[25] Lixin Cai and Amy Y.C. Liu, “Wage Differentials Between Immigrants And The Native-Born In Australia” (2015) 36 International Journal of Manpower.

[26] Clemence Due and Damien W. Riggs, “Care For Children with Migrant or Refugee Backgrounds in the School Context” (2016) 41 Children Australia.

[27] R. Iredale, “Barriers to Migrant Entry to Occupations in Australia” (1989) 27 International Migration.

[28] Chris Hurford, “AUSTRALIA THE 1985-86 MIGRATION PROGRAMME: PHILOSOPHY AND PRINCIPLES” (1985) 23 International Migration.

[29] Chris Hurford, “Statement by Governments: AUSTRALIA THE 1986-87 MIGRATION PROGRAM” (1986) 24 International Migration.

[30] Ian McAllister, “Occupational Mobility among Immigrants: The Impact of Migration on Economic Success in Australia” (1995) 29 International Migration Review.

[31] Ken McPhail, Robert Ochoki Nyamori and Savitri Taylor, “Escaping Accountability: A Case of Australia’S Asylum Seeker Policy” (2016) 29 Accounting, Auditing & Accountability Journal.

[32] Price, Charles A., “Overseas Migration To And From Australia, 1947-1961” (2009) 2 Migration

[33] Julian Teicher, Chandra Shah and Gerard Griffin, “Australian Immigration: The Triumph of Economics over Prejudice?” (2002) 23 International Journal of Manpower.

[34] Lynda Campbell, “Children Australia …: Keeping Us Focused And Connected” (2005) 30 Children Australia.

[35] Clemence Due and Damien W. Riggs, “Care For Children with Migrant or Refugee Backgrounds in the School Context” (2016) 41 Children Australia.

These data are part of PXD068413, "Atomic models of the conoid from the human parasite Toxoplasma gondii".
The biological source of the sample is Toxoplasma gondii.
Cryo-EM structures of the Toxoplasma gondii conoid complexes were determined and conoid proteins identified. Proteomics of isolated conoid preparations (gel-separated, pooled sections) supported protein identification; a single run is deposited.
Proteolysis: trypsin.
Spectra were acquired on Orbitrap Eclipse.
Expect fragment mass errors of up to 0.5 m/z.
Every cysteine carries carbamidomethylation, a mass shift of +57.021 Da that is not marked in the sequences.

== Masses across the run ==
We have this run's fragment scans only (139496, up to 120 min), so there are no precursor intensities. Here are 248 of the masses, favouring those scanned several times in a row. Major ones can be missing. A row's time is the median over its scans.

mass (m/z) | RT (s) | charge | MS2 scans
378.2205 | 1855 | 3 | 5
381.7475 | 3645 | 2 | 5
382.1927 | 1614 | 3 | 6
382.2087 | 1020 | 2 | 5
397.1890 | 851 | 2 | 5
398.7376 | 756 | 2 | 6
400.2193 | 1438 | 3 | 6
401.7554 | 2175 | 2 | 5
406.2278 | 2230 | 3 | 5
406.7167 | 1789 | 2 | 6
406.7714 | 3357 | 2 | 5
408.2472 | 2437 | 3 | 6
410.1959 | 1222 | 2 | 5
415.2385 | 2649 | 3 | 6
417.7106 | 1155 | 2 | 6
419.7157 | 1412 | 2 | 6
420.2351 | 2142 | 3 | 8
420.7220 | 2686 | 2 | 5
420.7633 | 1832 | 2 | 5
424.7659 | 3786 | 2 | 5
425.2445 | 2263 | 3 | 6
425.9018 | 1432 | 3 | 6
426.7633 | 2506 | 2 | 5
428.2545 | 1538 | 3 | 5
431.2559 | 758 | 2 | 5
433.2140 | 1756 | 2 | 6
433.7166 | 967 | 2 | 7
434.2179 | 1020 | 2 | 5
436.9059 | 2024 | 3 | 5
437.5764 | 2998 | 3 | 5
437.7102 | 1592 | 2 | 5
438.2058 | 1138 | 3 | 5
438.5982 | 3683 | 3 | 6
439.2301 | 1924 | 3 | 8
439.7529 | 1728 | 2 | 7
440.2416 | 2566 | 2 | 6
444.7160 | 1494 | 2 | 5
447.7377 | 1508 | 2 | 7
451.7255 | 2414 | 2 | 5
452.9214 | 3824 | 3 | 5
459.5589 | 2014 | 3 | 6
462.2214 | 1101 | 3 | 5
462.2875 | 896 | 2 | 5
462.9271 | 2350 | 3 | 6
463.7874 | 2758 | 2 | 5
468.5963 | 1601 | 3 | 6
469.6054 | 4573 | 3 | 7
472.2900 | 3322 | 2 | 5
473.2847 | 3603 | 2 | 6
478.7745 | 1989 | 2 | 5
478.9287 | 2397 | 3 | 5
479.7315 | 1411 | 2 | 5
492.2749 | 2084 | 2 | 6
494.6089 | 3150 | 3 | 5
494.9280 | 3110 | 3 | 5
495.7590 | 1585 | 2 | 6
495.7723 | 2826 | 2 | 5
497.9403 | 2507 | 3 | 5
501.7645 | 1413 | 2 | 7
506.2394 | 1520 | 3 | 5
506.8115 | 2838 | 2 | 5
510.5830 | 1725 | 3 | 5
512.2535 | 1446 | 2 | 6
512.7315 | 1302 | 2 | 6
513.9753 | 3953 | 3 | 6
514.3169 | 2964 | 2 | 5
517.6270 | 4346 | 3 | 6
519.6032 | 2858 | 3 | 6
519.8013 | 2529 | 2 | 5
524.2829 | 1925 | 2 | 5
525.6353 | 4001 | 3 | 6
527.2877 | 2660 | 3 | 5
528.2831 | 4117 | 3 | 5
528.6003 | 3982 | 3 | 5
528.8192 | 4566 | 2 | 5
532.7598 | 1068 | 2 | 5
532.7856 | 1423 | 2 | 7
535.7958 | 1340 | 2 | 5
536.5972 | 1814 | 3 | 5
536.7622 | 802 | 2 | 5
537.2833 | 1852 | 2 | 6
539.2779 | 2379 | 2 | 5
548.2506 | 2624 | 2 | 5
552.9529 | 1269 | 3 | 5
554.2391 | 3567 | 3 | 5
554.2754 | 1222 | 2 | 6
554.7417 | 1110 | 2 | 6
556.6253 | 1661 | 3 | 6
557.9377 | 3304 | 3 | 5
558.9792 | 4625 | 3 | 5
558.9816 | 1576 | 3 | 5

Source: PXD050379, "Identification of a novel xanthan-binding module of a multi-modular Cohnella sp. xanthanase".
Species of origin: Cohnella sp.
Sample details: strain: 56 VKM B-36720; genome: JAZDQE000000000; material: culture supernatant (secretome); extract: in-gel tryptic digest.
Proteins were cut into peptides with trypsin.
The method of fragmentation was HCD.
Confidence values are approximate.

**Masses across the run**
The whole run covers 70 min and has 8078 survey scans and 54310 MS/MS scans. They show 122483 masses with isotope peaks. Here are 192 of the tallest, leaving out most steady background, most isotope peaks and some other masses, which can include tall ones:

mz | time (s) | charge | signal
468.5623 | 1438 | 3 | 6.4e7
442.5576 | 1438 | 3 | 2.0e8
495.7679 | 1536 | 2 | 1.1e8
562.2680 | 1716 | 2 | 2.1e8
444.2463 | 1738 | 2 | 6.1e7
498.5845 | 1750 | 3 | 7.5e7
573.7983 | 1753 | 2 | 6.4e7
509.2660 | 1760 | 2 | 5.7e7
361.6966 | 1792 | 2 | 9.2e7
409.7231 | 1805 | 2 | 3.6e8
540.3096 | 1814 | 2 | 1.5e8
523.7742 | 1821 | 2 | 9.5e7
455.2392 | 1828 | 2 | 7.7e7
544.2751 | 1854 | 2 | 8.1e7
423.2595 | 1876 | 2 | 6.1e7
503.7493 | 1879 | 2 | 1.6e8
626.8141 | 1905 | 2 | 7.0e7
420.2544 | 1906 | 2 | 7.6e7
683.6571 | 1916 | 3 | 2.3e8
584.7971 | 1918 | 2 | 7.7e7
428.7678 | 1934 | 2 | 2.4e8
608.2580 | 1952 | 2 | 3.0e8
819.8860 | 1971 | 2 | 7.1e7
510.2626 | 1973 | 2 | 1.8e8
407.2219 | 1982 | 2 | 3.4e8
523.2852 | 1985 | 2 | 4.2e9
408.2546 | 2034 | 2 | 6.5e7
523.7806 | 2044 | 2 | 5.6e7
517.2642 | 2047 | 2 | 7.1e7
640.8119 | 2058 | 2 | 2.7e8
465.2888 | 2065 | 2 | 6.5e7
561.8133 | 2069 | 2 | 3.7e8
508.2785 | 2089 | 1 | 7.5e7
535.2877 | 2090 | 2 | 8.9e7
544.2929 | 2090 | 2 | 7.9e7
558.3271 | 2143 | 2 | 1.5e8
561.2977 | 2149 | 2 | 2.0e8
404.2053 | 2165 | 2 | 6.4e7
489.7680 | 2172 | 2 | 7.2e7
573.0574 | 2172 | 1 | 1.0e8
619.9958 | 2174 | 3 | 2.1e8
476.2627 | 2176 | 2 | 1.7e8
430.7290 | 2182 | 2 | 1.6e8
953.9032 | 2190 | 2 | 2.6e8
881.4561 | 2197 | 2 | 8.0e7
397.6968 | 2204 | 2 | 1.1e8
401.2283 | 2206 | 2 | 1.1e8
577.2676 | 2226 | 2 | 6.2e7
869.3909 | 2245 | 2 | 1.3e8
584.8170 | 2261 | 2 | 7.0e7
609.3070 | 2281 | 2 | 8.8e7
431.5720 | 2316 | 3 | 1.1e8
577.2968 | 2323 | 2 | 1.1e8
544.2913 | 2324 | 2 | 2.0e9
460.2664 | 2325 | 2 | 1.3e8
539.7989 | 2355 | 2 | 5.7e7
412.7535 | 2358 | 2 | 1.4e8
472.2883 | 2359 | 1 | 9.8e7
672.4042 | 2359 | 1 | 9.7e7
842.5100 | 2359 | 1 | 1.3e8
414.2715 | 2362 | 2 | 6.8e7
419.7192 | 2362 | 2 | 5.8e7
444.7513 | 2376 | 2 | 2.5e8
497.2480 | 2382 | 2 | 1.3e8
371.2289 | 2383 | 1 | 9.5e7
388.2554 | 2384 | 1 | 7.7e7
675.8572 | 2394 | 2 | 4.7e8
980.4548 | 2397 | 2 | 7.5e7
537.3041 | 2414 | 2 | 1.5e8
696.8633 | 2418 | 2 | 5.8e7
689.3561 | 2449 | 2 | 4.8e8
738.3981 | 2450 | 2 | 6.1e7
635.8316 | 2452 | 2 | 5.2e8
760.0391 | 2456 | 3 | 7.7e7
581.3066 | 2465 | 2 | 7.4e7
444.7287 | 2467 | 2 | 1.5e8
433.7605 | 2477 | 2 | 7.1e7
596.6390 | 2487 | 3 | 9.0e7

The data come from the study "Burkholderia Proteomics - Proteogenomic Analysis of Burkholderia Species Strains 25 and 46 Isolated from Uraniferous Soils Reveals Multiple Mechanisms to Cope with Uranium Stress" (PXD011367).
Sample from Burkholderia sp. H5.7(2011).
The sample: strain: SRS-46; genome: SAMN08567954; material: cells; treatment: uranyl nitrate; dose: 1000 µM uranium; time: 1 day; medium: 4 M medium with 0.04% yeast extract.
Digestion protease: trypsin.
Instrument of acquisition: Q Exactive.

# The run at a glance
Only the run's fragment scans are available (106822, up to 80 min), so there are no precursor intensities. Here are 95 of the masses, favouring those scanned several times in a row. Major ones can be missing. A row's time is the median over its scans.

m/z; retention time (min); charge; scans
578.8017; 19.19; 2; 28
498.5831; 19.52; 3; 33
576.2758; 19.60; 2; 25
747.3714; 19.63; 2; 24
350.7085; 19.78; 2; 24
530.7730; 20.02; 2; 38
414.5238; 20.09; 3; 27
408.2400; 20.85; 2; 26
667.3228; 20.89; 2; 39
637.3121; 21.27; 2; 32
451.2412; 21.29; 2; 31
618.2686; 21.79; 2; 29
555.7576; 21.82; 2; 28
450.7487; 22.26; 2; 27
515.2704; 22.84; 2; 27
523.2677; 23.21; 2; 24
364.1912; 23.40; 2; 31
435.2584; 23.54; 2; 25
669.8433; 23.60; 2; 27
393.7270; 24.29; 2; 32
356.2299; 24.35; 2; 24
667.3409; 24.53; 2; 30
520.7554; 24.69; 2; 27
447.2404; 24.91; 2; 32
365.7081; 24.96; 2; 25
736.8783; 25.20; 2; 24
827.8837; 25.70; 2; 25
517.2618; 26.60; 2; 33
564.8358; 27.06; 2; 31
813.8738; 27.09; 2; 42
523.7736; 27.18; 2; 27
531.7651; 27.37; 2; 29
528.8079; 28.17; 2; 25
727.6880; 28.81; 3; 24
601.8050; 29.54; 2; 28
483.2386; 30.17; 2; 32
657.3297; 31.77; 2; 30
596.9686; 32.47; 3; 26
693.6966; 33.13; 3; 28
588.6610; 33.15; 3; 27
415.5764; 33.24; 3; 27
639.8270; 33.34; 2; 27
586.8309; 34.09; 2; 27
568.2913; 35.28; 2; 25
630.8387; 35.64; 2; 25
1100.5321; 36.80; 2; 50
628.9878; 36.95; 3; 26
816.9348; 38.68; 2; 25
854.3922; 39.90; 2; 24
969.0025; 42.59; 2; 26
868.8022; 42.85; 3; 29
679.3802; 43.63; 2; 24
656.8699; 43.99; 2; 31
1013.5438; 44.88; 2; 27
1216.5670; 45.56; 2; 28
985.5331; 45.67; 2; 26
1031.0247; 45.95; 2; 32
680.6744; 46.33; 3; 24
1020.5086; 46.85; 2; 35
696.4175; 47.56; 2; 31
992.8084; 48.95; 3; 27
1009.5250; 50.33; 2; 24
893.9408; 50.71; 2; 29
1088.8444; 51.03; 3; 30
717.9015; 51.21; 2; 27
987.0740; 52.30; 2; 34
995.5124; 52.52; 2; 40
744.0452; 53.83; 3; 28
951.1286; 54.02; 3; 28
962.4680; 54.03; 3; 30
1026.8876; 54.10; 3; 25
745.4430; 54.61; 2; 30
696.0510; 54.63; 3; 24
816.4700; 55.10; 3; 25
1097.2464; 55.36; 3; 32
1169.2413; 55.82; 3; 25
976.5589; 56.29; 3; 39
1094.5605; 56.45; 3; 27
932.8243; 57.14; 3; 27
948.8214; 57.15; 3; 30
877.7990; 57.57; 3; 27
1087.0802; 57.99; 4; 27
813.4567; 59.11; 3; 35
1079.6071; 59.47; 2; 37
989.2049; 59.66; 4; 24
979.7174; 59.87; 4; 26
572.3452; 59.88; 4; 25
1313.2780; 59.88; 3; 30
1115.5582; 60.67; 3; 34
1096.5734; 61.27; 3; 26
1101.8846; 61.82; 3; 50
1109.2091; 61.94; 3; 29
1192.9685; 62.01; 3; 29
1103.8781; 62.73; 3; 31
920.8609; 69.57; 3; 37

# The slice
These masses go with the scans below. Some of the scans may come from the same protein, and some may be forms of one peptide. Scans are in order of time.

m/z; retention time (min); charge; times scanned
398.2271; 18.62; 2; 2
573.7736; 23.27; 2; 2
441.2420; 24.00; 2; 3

[36] Liangwen Kuo, Migration Documentary Films in Post-War Australia (Cambria Press, 1st ed, 2010).

[37] Shanthi Robertson, “Contractualization, Depoliticization and the Limits of Solidarity: Noncitizens in Contemporary Australia” (2015) 19 Citizenship Studies.

[38] Christian Joppke, “Through the European Looking Glass: Citizenship Tests in the USA, Australia, and Canada” (2013) 17 Citizenship Studies.

[39] Cameron Atfield, Deported Brisbane Man Speaks Out: ‘I Thought I Was Australian’ (2017) Brisbane Times <http://www.brisbanetimes.com.au/queensland/i-thought-i-was-australian-brisbane-man-on-his-deportation-to-chile-20151212-glm26s.html>.

[40] Brian Galligan and Winsome Roberts, Australian Citizenship (Melbourne University Press, 1st ed, 2004).

[41] Migration Act 1958 (2017) Legislation.gov.au <https://www.legislation.gov.au/Details/C2015C00238>.

[42] Migration Act 1958 (2017) Legislation.gov.au <https://www.legislation.gov.au/Details/C2015C00238>.

[43] Migration Act 1958 (2017) Legislation.gov.au <https://www.legislation.gov.au/Details/C2015C00238>.

[44] Migration Act 1958 (2017) Legislation.gov.au <https://www.legislation.gov.au/Details/C2015C00238>.

[45] Tanioria v Minister for Immigration and Border Protection (2015) 21 NSD 1332 of 2014.

[46] Migration Act 1958 (2017) Legislation.gov.au <https://www.legislation.gov.au/Details/C2015C00238>.

[47] Wayne Hudson and John Kane, Rethinking Australian Citizenship (Cambridge University Press, 1st ed, 2000).